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Tourist sexually assaulted, by monkeys?

I did have a laugh during last week’s French conversation class. A class which over the past year has morphed into an excuse for a leisurely coffee and catch-up, or to be sidetracked by the more bizarre things life throws up like: Can monkeys have the hots for humans?

I expect we’d been sitting in the sun for too long when the conversation reached this point. But I admit to being all ears when my girlfriend mentioned recent reports of a woman being agressée sexuellement (sexually assaulted) by a troop of monkeys while on holiday in Gibraltar. I switched to English, to be sure I had understood correctly.

Emmanuelle Titeux, a well-known Vétérinaire comportementaliste (behavioural vet), had been asked to give her opinion on the incident for the French journal L’Obs. Delighted that she had trumped me on the weirdest topic front, Emmanuelle passed me her phone showing the article, and its 46K views.

The story, sporting many outlandish hallmarks of a Daily Mail scoop, was about a British tourist, Melissa Hart, and her trip to see the island’s famous Barbary macaques. It seems either she, or her attire — the 23-year-old was wearing nothing more than a bikini and sandals — caught the cheeky apes’ attention.

This is what she told local reporters from the Olive Press: “I felt totally helpless as these two monkeys grabbed and pawed me in my most intimate areas. Then, with a yank, one of them pulled my bikini top straight off.”

Barbary macaques, Gilbratar: while not aggressive — attacking only if sensing danger — macaques are opportunistic thieves

Hart complained that no one had rushed to help her; the other tourists just stood around gawping and laughing. It was only when her loud screams alerted a nearby park warden that the mischievous duo were finally peeled off the poor girl.

Once in a safe location and properly dressed, she filed a police report for sexual assault against the hairy culprits…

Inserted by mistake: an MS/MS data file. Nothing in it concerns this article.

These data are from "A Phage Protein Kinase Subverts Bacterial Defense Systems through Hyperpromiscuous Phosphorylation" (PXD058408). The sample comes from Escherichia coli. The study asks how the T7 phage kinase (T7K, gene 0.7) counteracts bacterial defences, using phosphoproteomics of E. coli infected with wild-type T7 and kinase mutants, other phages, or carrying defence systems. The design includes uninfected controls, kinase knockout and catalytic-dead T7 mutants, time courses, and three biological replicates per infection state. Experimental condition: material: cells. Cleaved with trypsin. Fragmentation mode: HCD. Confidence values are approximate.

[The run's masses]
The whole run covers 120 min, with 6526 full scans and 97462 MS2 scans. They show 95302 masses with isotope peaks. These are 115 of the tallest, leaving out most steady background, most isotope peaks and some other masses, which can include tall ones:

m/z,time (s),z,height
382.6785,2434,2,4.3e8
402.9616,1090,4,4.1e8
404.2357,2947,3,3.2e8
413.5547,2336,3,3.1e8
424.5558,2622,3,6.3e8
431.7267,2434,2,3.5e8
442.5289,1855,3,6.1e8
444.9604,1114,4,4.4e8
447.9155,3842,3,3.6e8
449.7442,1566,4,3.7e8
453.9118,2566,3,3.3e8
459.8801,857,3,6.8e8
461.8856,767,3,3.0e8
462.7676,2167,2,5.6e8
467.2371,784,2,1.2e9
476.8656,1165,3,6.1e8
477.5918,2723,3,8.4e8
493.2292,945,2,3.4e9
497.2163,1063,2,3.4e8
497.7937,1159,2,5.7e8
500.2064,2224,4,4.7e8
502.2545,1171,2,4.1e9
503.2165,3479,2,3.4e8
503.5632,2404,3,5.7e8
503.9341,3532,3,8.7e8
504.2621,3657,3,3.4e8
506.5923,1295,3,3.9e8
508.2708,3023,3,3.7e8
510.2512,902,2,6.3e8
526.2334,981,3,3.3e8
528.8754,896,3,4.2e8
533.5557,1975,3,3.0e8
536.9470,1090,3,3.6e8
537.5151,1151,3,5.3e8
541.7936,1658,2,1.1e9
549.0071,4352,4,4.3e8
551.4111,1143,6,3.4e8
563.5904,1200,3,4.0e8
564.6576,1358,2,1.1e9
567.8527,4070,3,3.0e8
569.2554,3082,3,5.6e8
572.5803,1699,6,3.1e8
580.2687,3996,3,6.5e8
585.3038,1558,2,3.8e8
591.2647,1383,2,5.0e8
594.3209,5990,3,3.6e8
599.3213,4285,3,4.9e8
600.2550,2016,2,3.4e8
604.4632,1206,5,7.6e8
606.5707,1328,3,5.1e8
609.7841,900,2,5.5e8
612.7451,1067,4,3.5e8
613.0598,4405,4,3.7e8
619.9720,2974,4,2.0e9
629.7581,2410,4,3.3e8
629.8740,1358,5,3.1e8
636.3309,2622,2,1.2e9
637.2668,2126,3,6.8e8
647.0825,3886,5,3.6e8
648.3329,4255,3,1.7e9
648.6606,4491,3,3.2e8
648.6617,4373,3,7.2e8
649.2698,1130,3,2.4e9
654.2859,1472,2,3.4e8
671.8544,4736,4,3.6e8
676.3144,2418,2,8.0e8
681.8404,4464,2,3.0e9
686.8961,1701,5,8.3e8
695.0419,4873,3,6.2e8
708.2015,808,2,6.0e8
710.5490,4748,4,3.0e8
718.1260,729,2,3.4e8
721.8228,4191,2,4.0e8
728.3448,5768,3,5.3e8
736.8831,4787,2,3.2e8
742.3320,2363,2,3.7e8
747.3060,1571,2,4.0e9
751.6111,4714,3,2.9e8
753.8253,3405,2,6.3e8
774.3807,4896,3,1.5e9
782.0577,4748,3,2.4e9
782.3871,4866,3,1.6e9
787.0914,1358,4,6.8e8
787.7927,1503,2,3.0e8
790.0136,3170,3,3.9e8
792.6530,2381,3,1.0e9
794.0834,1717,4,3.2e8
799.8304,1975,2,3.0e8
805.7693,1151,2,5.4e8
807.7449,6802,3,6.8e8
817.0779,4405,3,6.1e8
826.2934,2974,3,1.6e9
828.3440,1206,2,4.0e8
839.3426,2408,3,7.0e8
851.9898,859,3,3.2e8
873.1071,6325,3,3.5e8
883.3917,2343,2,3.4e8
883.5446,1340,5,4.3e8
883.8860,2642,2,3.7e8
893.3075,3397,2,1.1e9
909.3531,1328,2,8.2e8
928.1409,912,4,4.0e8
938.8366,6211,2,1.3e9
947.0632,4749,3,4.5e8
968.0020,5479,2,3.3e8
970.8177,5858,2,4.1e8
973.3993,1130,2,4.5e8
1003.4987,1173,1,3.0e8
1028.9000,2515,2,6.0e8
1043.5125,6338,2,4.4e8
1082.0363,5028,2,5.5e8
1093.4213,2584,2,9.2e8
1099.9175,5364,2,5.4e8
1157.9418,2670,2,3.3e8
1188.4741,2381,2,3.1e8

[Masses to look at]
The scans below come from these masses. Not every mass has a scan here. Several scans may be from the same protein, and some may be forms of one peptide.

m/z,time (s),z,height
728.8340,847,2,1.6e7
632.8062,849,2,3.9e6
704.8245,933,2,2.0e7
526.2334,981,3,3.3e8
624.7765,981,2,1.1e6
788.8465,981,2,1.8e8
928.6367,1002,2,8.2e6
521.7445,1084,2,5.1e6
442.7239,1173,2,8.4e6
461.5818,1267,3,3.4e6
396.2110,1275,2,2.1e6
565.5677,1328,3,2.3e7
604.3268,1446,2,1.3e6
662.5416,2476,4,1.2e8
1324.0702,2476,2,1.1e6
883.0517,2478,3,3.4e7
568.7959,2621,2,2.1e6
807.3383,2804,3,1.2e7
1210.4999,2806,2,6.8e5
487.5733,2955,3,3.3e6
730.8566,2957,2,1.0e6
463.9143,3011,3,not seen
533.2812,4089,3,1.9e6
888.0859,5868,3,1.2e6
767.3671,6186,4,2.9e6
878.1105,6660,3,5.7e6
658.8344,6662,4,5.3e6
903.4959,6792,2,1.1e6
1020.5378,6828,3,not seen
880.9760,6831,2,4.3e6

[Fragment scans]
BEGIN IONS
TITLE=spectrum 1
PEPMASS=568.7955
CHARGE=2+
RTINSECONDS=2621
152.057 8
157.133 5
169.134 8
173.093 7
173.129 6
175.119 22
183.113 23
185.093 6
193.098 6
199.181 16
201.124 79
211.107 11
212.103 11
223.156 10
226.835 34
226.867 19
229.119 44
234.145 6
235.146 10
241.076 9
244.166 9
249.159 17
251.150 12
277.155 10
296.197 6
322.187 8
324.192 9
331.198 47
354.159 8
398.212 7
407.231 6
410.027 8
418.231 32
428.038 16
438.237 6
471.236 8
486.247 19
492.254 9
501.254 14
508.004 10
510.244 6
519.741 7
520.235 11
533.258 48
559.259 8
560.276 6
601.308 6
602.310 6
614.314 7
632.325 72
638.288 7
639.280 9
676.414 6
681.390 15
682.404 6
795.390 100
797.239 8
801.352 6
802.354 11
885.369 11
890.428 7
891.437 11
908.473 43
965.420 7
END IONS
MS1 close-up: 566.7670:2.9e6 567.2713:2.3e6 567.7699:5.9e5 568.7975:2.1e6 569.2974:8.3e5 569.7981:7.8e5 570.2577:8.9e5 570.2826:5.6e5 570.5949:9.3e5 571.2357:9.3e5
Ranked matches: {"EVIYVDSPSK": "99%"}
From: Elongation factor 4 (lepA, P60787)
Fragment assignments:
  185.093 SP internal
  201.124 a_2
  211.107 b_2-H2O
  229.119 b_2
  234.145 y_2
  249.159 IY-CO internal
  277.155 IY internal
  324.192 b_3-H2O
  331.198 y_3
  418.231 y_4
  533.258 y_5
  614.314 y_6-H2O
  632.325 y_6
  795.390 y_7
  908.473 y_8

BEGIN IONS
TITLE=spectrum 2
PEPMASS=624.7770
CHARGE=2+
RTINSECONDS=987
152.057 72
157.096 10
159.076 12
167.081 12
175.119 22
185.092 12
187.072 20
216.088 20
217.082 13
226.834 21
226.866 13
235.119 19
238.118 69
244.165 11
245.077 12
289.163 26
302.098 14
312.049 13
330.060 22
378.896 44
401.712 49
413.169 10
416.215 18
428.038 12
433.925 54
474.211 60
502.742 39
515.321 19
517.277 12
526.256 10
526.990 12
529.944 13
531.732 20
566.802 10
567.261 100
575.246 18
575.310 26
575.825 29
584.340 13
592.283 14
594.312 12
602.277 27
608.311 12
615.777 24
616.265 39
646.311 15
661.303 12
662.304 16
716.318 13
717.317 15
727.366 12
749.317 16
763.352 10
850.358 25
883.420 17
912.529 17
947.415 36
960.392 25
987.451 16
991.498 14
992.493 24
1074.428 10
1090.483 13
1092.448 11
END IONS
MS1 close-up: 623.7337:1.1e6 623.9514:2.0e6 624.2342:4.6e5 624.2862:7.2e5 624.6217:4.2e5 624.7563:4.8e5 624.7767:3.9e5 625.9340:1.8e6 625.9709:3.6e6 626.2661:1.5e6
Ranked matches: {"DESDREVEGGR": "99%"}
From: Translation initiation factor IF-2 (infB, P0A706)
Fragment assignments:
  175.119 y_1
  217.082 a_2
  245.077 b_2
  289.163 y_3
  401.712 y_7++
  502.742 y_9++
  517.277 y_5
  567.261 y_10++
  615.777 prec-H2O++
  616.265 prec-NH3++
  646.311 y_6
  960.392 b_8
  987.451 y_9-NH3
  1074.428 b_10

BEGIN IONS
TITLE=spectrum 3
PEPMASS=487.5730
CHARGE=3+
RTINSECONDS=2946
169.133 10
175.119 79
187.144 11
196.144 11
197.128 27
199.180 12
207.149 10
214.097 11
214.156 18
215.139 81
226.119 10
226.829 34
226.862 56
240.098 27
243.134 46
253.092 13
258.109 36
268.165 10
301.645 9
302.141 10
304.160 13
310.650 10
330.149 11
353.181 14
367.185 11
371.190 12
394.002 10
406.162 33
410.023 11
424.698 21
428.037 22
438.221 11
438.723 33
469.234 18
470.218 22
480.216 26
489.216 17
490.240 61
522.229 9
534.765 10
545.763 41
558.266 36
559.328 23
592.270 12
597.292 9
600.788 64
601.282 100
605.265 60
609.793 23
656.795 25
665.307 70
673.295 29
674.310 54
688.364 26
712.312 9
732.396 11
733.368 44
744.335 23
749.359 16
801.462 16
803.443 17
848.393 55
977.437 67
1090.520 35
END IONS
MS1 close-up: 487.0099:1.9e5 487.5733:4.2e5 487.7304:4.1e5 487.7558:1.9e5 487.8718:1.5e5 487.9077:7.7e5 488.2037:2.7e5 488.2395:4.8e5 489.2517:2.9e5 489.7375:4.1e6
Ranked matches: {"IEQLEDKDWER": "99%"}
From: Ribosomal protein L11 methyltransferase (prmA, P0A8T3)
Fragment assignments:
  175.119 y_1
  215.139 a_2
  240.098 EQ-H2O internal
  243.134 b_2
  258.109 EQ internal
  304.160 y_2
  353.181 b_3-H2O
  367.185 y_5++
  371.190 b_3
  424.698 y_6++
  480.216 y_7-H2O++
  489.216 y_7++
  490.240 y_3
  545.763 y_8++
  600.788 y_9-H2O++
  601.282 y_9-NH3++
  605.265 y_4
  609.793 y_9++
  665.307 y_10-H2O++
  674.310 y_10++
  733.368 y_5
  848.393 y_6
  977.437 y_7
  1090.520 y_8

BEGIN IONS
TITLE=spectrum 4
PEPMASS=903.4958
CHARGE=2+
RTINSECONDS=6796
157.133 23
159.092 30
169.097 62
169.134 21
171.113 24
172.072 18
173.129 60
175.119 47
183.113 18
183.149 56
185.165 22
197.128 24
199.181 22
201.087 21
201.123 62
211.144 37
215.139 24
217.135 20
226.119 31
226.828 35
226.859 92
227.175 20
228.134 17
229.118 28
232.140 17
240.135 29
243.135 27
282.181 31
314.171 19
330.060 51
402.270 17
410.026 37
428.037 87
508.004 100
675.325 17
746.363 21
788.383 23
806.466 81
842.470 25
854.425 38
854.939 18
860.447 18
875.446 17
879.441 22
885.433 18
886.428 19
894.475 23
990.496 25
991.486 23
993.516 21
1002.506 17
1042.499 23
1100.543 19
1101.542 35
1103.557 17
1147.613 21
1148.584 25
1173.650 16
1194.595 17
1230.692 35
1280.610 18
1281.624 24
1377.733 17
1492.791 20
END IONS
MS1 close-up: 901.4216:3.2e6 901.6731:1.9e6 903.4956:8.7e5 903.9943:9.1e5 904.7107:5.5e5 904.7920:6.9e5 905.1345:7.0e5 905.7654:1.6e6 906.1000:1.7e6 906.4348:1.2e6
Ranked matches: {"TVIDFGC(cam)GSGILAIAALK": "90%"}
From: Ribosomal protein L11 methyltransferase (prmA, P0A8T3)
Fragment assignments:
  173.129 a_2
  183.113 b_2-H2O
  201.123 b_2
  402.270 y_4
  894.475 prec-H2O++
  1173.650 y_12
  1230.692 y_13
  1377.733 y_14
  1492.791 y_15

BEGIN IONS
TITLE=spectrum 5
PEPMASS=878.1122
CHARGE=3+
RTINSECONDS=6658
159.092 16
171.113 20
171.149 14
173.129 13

By now, our conversation, peppered with Franglais and talk of whether inter-species sex was at all possible, had prompted several backward glances from others sipping espresso on the market square terraces.

Undeterred — I was dying to know whether there was any substance to Hart’s claim — I asked if the macaques could have been sexually attracted to this scantily-dressed woman? Humans are, after all, very close to primates when it comes down to our DNA (sharing as much as 97 per cent with chimpanzees).

Emmanuelle, in her forthright way, put me right: “Pas de tout” (Not at all), before wryly suggesting that this Brit-in-a-bikini wasn’t particularly easy-on-the-eye. Ouch. Joking aside though, she was convinced the monkeys viewed the bikini top, probably brightly coloured or patterned, as “a fun toy to be played with.” “You have to remember that these Barbary macaques, while they mingle with ease among humans, are essentially wild, and can be unpredictable.” While not aggressive — attacking only if sensing danger — they are opportunistic thieves.

A fact I discovered a few years back, when a long-tailed macaque entered our hotel room in Langkawi through an open window, accessed our mini-fridge, selected a Mars bar, gave us all a sweeping stare before casually exiting the way it came. I had to admire its audacity.

And the part about touching Hart’s “intimate areas”?

“What we humans define as ‘intimate’ areas of the body are not ‘intimate’ for monkeys,” Emmanuelle explained. Adding that the lady’s bosoms, not normally on view, would have undoubtedly piqued their curiosity.

It’s true that the behaviour of certain animals around humans might come across as sexual. For example, a dog thrusting or rubbing against the leg of its owner. But this does not mean the animal feels a sexual desire towards the human, it is simply frustrated and in need of a mate.

The mating season for these macaques does not start until the winter months, so sexual frustration was off the menu too.

The bottom line, Emmanuelle surmised with a wicked grin, was that these simian rascals were simply enjoying a game which became all the more interesting once Hart started screaming.

That’s not, of course, how Hart saw it. In her attempt to press charges the police said they were sorry for her ordeal, however, the monkeys could not be held criminally responsible. Animals cannot legally commit a crime.

But if they could, one of the police officers ventured: “Do you think you could pick out your attacker in a line-up?”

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